• The National Quality Forum (NQF) continues its efforts to improve healthcare for the more than 74 million adults and children enrolled in Medicaid and CHIP by recommending standardized measures to evaluate quality of care across states.

    The NQF Measure Applications Partnership (MAP) issued its recommendations on Medicaid’s core measures in a series of three new reports. NQF also for the first time provided measure recommendations specifically for four high-cost, high-need areas of care for the Medicaid population. These recommendations, issued in a fourth NQF report, aim to support federal efforts to help states tie payments—which totaled $553 billion in 2016—to improved value.

    “The National Quality Forum is committed to health equity for all, and particularly for our most vulnerable populations—low-income children and the elderly, pregnant women, and people with disabilities,” said Elisa Munthali, NQF’s acting senior vice president of quality measurement. “Our work strengthens the nation’s ability to assess progress toward better care across states in key areas, so we can focus quality improvement where it’s needed most and improve the value of services.”

    NQF’s newest MAP reports are the latest in several years of guidance to the U.S. Department of Health and Human Services on measures for adults and children on Medicaid and CHIP, as well as measures to assess care quality for individuals who are eligible for both Medicaid and Medicare. The Centers for Medicare & Medicaid Services (CMS) released an initial core set of children’s healthcare quality measures (the Child Core Set) in 2011, and published an initial core set of adult healthcare quality measures (the Adult Core Set) in 2012. The 2017 Child Core Set contains 27 measures, and the 2017 Adult Core Set contains 30 measures. States are increasingly using these parsimonious measure sets to assess quality in Medicaid programs.

    • In Strengthening the Core Set of Healthcare Quality Measures for Adults Enrolled in Medicaid, 2017, MAP recommends the addition of four measures to the Adult Core Set to address care of patients with asthma, patients’ feedback about the quality of long-term services received in a community setting, opioid use, and contraceptive care. MAP supports the removal of two measures, citing states’ reporting challenges regarding data collection for one measure and encouraging the addition of a more meaningful replacement measure for the other, which focused on counting office visits, rather than the content of the visits that address patient outcomes.
    • In Strengthening the Core Set of Healthcare Quality Measures for Children Enrolled in Medicaid and CHIP, 2017, MAP recommends the addition of five measures to the Child Core Set to address access to care, behavioral health, and care of patients with asthma. MAP supports the removal of five measures, citing the need for better measures that focus on care quality, not frequency of services.
    • In Promoting Integrated and Coordinated Care that Addresses Social Risk for the Dual Eligible Beneficiary Population, MAP recommends the addition of five measures to the MAP Dual Eligible Beneficiaries Family of Measures. These measures address functional change, hospital discharges to community settings, patients’ feedback about the quality of long-term services received in a community setting, and population-level HIV viral load suppression. MAP supports the removal of eight measures from the Family of Measures because they are no longer NQF-endorsed.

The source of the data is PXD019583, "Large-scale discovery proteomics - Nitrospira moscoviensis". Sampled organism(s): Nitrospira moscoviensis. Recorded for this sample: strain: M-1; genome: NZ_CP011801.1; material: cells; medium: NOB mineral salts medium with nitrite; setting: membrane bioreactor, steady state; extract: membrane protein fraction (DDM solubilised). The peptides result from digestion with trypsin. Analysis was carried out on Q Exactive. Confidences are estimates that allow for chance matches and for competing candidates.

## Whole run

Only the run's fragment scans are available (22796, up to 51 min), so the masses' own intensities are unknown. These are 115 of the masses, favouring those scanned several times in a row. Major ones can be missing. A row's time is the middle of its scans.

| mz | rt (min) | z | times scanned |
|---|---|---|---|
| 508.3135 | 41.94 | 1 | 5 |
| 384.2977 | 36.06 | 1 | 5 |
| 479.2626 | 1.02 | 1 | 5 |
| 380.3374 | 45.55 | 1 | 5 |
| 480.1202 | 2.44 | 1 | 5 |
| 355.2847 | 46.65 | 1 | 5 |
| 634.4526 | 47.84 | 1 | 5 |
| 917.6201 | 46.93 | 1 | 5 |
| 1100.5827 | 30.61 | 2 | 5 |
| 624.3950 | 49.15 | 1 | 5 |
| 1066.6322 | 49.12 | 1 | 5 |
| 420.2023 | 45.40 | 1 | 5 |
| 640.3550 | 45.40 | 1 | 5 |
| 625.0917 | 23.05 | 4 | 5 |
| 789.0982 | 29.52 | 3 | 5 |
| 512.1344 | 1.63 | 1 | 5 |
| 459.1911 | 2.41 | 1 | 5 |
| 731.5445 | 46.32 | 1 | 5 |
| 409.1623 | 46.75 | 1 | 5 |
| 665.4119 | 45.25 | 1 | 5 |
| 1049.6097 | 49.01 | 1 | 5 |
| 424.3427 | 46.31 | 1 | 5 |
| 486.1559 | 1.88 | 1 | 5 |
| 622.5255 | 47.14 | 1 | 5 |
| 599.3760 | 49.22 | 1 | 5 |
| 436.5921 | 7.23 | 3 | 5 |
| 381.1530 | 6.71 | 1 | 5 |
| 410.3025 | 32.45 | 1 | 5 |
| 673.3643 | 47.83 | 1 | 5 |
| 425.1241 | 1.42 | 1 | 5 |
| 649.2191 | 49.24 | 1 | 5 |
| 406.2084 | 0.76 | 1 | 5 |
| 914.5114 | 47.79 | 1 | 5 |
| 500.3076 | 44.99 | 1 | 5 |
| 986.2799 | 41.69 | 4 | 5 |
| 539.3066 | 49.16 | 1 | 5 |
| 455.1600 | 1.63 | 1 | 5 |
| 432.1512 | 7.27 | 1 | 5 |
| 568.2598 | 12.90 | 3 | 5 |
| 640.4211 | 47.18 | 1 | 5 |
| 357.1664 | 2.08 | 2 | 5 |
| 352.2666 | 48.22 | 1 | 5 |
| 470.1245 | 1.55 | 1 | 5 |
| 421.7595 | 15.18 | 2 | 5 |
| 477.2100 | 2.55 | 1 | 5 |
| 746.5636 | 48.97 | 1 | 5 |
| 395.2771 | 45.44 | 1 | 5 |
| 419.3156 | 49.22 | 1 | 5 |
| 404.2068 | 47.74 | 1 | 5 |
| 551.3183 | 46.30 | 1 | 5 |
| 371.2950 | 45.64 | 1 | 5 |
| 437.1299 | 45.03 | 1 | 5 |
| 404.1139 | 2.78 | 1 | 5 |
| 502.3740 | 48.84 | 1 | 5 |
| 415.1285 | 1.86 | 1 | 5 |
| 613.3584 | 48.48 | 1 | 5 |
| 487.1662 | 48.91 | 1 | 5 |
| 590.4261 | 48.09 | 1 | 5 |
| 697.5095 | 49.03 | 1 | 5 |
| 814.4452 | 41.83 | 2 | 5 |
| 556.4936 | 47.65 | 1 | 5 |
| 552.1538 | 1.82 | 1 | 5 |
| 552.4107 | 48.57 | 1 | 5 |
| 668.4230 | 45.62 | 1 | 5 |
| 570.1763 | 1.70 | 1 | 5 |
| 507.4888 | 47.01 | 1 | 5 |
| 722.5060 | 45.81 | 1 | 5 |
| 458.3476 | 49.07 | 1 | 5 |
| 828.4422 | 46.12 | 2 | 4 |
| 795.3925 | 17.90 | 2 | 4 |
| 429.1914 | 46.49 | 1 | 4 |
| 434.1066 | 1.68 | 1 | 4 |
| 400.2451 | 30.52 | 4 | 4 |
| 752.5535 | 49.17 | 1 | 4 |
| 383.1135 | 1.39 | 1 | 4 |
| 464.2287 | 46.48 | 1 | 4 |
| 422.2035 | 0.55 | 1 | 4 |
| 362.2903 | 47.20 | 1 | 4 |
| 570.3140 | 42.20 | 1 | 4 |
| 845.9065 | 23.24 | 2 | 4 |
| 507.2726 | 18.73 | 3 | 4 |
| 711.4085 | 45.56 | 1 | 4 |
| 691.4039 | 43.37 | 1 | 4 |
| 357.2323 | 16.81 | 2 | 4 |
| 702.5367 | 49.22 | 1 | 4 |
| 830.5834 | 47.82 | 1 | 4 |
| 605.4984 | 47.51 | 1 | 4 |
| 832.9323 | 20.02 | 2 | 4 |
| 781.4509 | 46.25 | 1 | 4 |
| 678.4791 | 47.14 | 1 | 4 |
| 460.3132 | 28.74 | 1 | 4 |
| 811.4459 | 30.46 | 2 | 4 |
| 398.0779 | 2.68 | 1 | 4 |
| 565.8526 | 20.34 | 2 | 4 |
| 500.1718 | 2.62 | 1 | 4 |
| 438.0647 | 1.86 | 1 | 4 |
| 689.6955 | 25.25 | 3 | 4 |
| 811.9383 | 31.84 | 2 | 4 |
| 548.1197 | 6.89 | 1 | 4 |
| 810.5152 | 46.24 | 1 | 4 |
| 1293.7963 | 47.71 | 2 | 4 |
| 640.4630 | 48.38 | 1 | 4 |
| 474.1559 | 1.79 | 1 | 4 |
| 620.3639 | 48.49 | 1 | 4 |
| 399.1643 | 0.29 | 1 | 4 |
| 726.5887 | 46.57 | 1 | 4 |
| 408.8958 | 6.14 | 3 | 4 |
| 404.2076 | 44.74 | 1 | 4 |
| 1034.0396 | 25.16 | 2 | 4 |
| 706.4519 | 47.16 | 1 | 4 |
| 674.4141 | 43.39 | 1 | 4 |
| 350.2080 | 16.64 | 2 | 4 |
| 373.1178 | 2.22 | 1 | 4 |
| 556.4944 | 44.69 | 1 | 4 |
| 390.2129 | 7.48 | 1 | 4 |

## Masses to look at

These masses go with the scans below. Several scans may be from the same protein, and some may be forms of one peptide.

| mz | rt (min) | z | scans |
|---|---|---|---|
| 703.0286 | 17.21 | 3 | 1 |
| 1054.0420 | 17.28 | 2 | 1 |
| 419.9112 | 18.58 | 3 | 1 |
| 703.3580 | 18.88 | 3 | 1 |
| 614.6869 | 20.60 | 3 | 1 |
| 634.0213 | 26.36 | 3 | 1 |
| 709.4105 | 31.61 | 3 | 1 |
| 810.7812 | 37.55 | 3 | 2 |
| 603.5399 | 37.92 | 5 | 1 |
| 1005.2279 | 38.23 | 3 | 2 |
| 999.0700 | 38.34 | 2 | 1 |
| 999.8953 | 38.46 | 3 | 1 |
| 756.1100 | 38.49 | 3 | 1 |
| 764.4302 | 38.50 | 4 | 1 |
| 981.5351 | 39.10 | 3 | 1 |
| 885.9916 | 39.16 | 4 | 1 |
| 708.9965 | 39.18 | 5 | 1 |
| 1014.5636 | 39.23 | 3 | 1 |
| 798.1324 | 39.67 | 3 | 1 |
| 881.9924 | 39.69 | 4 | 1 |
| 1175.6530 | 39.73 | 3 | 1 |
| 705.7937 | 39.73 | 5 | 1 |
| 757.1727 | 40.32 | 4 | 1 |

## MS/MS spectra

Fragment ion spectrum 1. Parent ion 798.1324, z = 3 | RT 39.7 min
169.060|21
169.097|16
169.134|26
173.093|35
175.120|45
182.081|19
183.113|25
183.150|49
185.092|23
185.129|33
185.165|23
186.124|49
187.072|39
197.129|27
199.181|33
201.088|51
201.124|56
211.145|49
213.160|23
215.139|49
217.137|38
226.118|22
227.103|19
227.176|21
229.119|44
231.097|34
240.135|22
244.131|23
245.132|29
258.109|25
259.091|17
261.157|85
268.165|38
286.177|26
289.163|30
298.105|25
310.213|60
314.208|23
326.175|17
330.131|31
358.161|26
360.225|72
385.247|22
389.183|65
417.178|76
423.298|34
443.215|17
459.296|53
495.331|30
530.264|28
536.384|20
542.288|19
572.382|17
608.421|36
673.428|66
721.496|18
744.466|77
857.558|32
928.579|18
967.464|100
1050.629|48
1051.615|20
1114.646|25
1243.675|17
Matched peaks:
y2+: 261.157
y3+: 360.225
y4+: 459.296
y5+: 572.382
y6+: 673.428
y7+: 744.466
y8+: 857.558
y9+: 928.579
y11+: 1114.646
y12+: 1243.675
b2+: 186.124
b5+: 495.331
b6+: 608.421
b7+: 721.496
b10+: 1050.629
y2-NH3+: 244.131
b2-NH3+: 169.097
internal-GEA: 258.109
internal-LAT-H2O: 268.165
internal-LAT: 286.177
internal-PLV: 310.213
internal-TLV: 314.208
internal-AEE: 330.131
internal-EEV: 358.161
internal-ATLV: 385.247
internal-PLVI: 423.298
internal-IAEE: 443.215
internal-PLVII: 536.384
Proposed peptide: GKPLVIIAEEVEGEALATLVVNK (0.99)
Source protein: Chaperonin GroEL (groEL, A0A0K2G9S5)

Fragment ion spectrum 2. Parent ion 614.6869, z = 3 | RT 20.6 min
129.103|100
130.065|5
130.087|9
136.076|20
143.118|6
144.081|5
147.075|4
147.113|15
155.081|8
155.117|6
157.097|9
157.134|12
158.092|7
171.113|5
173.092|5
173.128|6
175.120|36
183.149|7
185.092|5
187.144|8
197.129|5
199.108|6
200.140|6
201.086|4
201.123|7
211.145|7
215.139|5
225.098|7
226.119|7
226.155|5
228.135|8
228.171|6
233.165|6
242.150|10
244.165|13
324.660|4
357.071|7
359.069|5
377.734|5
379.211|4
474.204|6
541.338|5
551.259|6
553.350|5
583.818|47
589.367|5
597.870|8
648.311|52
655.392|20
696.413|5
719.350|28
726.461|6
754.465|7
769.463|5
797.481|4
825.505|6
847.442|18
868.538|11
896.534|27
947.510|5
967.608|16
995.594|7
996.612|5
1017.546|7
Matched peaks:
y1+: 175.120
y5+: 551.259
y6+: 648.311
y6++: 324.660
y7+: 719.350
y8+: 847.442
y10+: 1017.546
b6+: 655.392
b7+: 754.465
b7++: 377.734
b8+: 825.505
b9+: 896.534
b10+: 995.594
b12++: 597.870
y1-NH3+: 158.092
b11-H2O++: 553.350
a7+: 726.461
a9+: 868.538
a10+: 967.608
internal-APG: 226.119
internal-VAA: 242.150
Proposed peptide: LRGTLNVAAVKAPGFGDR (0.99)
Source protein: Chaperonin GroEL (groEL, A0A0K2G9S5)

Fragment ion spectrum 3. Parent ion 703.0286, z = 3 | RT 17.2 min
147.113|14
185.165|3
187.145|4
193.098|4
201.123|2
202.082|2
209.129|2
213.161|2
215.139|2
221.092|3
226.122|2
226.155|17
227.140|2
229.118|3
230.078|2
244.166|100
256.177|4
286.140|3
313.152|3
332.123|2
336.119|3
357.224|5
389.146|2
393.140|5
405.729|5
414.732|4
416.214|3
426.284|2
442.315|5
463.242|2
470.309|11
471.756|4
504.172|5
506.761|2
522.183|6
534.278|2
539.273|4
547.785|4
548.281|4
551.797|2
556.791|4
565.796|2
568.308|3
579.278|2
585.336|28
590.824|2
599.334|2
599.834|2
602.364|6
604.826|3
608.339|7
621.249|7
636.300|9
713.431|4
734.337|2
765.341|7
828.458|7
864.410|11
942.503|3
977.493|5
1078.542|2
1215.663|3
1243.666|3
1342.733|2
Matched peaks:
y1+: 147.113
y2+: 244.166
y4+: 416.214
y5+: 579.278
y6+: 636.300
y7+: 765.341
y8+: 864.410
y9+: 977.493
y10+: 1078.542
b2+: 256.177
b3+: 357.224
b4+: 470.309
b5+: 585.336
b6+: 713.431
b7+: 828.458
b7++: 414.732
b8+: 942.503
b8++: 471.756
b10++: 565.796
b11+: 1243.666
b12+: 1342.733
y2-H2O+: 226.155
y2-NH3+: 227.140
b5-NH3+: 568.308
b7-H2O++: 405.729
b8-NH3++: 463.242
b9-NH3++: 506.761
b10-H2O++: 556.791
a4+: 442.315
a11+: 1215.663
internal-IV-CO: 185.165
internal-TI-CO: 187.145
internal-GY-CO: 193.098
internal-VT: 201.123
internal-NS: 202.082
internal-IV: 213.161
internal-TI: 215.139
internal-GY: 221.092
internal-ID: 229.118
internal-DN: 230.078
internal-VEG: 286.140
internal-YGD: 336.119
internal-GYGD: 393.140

MAP has begun its next annual review of core measures for adults and children in Medicaid with two new workgroups. The results are due to CMS by the end of August 2018.

    In separate work for CMS, NQF recommends measures that address key quality issues in each of the Medicaid Innovation Accelerator Program’s four areas of focus. These overlapping and interrelated areas of care include reducing substance use disorders, improving care for beneficiaries with complex needs and high costs, promoting community integration through long-term services and supports, and supporting physical and mental health integration. The report, Quality Measurement in the Medicaid Innovation Accelerator Project, notes the following measure recommendations that all state Medicaid agencies and stakeholders can immediately begin leveraging for better, more efficient care:

    • Reducing substance abuse disorders: 24 measures and five measure concepts, such as screening and brief intervention, medication-assisted treatment, and continuity of care.
    • Improving care for beneficiaries with complex care needs and high costs: 18 measures and one measure concept, such as care utilization, follow-up care, and medication reconciliation.
    • Promoting community integration through long-term services and supports: 10 measures and four measure concepts, such as quality of services, access to care, and medication reconciliation.
    • Supporting physical and mental health integration: 30 measures and one measure concept, such as coordination of treatment among providers, screening for physical and mental health conditions, and care follow-up.

    “Measurement that addresses critical issues for beneficiaries and enables care quality to be evaluated across states will be critical to lowering costs and improving quality,” said Jennifer Moore, PhD, RN, executive director of the Institute for Medicaid Innovation, and co-chair of the NQF Medicaid Innovation Accelerator Project Coordinating Committee, which oversaw the work of four technical expert panels that NQF convened for this project.

 
 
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